By Don Laine
Tired of northern New Mexico’s cold and windy spring weather, on March 11 Barb and I, and our wonder-dog Zoe, headed south in Thor, our 24-foot motor home. Since our plan was to spend at least three or four weeks in New Mexico’s southern (and warmer) state parks, our first stop was at state park headquarters in Santa Fe to buy an annual camping pass. With pass in hand, we headed down to Brantley Lake State Park, just north of Carlsbad.
The next day we met Virginia and David Staat at Living Desert Zoo & Gardens State Park in Carlsbad, where Virginia gave a presentation on her recently published book, The Legend of El Patron, the story of a renegade black bear (www.virginiastaat.com).
After the presentation we had a late lunch with Virginia and David, which, come to think about it, was the last restaurant we’ve been in. Then we headed to a commercial campground south of Carlsbad. The next morning – Friday the 13th – we headed west, dropping down into Texas on our way to Leasburg Dam State Park, just north of Las Cruces, New Mexico. We took a wrong turn in El Paso, driving in circles for what seemed an eternity, before finally finding an on-ramp for the interstate and getting to Leasburg Dam in the early afternoon.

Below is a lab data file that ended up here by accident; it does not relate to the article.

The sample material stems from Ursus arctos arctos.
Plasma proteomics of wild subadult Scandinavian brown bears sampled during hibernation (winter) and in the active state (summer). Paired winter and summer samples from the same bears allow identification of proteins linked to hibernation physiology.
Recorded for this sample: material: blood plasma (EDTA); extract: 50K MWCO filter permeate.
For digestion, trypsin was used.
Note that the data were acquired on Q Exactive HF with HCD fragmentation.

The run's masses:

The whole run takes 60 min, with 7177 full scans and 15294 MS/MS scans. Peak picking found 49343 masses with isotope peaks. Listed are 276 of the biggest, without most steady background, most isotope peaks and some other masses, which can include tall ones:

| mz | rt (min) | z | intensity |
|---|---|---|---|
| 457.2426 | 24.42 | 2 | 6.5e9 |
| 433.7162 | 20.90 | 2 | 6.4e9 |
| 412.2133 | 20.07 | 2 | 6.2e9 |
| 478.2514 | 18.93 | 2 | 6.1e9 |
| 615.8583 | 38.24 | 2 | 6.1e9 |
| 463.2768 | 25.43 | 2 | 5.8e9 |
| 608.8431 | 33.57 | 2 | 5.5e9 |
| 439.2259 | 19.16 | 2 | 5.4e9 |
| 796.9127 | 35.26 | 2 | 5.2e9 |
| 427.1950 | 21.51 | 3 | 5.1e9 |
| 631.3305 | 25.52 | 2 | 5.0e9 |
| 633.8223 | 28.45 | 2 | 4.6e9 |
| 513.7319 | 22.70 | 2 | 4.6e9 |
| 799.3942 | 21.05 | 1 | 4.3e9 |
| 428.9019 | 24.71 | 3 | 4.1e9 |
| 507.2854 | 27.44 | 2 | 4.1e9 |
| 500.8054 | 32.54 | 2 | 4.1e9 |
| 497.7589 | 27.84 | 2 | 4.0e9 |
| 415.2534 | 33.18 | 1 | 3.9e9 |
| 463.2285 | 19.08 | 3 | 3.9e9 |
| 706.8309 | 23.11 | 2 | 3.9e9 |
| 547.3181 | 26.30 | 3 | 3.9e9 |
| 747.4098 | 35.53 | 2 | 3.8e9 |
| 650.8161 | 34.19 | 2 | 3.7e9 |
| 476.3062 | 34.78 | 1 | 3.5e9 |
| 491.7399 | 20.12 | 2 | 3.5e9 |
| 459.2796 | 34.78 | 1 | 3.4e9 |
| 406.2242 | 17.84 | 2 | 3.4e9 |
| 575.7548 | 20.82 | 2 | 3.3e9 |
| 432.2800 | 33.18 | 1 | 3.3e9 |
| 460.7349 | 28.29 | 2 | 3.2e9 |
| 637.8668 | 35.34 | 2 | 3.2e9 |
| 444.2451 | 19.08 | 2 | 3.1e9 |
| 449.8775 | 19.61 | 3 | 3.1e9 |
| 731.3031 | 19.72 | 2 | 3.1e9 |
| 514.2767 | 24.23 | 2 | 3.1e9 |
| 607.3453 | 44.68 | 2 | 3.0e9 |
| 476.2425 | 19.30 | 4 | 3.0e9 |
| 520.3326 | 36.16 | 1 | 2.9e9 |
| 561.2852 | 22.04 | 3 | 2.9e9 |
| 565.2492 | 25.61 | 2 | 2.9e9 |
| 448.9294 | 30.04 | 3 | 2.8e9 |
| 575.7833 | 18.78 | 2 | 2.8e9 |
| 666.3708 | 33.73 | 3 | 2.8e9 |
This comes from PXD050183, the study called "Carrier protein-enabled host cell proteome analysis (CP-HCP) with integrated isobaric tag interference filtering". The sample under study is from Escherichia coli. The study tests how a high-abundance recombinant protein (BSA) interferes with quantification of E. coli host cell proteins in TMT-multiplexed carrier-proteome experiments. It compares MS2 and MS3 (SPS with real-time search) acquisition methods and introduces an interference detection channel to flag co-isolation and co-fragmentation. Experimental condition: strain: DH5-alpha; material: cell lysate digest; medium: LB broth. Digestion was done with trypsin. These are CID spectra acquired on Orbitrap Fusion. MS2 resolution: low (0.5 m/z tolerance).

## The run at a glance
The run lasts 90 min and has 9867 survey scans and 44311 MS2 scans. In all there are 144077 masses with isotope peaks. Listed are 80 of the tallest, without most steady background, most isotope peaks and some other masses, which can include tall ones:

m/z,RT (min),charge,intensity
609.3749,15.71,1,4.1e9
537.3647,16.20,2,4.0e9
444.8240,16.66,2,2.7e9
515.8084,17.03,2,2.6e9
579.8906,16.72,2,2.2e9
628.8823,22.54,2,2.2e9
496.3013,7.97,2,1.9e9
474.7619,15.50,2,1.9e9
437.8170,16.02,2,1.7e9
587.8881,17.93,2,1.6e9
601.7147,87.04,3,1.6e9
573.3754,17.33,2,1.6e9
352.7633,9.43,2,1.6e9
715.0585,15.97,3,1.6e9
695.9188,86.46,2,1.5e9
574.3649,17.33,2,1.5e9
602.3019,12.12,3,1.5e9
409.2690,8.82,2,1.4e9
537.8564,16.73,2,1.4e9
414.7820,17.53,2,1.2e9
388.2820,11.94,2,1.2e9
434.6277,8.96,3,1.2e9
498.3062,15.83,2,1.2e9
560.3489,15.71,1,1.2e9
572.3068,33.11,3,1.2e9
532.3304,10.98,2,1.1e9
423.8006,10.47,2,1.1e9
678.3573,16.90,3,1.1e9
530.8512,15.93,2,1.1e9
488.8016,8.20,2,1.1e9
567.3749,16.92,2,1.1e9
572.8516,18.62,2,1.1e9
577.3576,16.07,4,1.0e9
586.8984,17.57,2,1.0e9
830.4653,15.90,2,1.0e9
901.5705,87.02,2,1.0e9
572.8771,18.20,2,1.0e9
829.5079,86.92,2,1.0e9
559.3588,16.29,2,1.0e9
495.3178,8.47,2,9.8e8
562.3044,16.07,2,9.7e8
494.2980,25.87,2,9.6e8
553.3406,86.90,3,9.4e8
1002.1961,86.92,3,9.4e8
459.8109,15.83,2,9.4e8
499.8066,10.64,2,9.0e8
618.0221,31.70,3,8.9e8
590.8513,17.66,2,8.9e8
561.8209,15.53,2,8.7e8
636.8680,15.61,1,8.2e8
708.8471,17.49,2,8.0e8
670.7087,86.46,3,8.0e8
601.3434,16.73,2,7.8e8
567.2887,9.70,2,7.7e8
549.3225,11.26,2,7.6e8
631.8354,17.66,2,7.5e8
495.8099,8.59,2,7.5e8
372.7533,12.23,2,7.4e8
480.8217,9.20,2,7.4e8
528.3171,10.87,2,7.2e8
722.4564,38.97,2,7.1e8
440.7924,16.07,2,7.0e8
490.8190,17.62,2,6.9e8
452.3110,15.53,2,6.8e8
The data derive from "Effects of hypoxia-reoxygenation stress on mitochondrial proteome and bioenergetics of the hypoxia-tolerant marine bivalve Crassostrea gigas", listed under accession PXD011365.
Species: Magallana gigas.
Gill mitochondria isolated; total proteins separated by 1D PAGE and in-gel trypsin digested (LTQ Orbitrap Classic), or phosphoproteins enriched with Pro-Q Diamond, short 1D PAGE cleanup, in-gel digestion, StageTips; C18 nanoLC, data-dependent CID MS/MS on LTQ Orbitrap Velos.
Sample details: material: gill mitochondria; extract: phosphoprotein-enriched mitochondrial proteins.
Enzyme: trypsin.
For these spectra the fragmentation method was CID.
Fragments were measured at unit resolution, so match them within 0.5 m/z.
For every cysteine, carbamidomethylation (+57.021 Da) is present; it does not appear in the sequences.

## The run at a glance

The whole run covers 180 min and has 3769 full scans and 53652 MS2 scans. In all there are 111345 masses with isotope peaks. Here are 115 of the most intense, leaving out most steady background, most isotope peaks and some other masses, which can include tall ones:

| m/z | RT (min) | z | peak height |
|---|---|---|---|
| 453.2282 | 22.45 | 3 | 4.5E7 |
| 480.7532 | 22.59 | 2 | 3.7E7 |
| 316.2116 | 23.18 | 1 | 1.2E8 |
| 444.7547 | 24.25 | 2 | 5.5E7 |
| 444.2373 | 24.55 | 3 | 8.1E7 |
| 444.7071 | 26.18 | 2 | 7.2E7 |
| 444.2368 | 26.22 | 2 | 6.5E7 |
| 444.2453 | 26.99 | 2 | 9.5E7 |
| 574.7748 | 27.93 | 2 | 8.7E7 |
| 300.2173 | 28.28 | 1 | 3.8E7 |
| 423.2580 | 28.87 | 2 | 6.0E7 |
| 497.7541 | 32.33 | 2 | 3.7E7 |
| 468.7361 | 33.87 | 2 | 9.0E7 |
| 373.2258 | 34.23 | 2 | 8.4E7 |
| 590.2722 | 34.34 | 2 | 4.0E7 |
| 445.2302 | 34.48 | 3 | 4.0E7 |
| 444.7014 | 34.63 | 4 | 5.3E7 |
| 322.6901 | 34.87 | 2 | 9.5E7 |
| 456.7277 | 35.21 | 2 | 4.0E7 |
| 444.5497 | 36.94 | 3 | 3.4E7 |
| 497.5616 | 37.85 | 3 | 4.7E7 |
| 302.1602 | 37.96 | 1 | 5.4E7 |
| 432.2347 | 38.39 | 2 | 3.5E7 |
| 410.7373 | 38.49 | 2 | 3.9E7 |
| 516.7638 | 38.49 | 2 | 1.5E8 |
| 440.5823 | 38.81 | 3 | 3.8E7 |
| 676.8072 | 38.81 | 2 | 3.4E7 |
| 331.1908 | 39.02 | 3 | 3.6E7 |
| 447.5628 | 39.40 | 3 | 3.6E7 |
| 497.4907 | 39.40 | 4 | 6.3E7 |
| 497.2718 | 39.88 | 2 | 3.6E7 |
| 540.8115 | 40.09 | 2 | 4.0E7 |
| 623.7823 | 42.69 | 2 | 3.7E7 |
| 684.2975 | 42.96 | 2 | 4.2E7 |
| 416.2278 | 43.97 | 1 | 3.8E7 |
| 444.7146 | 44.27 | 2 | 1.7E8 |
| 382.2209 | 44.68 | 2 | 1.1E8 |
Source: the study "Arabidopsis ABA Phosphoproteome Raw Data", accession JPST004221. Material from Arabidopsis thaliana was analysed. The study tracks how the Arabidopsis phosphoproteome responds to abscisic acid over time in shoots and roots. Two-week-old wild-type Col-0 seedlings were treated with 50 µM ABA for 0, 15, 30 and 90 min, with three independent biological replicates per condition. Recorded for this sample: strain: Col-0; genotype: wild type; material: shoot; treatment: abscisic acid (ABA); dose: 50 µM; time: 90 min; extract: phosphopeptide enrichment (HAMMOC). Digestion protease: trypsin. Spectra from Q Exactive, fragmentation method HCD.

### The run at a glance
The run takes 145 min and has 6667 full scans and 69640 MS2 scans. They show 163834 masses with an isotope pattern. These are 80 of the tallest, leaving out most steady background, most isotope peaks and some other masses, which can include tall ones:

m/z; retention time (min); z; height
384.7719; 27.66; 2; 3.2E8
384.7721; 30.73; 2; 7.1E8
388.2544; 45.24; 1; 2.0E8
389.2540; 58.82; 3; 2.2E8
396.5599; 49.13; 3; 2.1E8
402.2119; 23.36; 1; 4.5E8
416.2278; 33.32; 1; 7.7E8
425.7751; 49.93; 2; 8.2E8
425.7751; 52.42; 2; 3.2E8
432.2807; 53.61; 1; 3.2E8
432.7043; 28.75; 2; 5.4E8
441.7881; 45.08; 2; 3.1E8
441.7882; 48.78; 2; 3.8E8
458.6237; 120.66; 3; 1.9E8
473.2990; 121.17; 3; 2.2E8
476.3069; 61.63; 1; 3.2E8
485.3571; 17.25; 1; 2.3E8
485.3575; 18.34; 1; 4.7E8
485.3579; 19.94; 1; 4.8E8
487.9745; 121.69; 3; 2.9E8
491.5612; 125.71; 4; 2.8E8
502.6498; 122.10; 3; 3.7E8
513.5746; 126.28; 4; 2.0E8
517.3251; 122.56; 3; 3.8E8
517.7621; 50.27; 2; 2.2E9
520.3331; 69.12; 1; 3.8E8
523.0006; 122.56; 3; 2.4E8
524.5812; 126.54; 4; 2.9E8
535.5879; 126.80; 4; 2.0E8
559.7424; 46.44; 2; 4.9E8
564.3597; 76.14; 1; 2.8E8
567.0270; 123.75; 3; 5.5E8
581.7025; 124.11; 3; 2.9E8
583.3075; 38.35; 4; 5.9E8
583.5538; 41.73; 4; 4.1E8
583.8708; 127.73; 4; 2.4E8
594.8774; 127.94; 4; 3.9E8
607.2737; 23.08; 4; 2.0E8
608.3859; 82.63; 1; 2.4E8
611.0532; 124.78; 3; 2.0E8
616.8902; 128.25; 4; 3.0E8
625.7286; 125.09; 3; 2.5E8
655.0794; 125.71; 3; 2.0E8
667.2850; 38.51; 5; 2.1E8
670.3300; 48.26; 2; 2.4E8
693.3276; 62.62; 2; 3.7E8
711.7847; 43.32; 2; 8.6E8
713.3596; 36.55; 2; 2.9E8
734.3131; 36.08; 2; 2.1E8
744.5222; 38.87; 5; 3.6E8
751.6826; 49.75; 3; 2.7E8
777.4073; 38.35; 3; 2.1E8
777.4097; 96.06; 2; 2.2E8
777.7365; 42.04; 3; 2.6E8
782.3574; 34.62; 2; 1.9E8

But there was something very wrong: RVs of all shapes and sizes were lined up along the exit road of the park. And then we saw it – a handwritten sign stating that, effective immediately, the park was closed. What?!
As part of New Mexico’s efforts to slow the spread of the Coronavirus, state officials had determined that all state parks be closed, effective immediately.
Some parks re-opened for day use during the summer.
But it took until October 1 to open the campgrounds, and then only to New Mexicans and only by reservation. We quickly reserved a campsite for a week at a campground at Elephant Butte Lake State Park, and while there had a thoroughly enjoyable morning along the Rio Grande at Riverbend Hot Springs in nearby Truth or Consequences.
What a treat!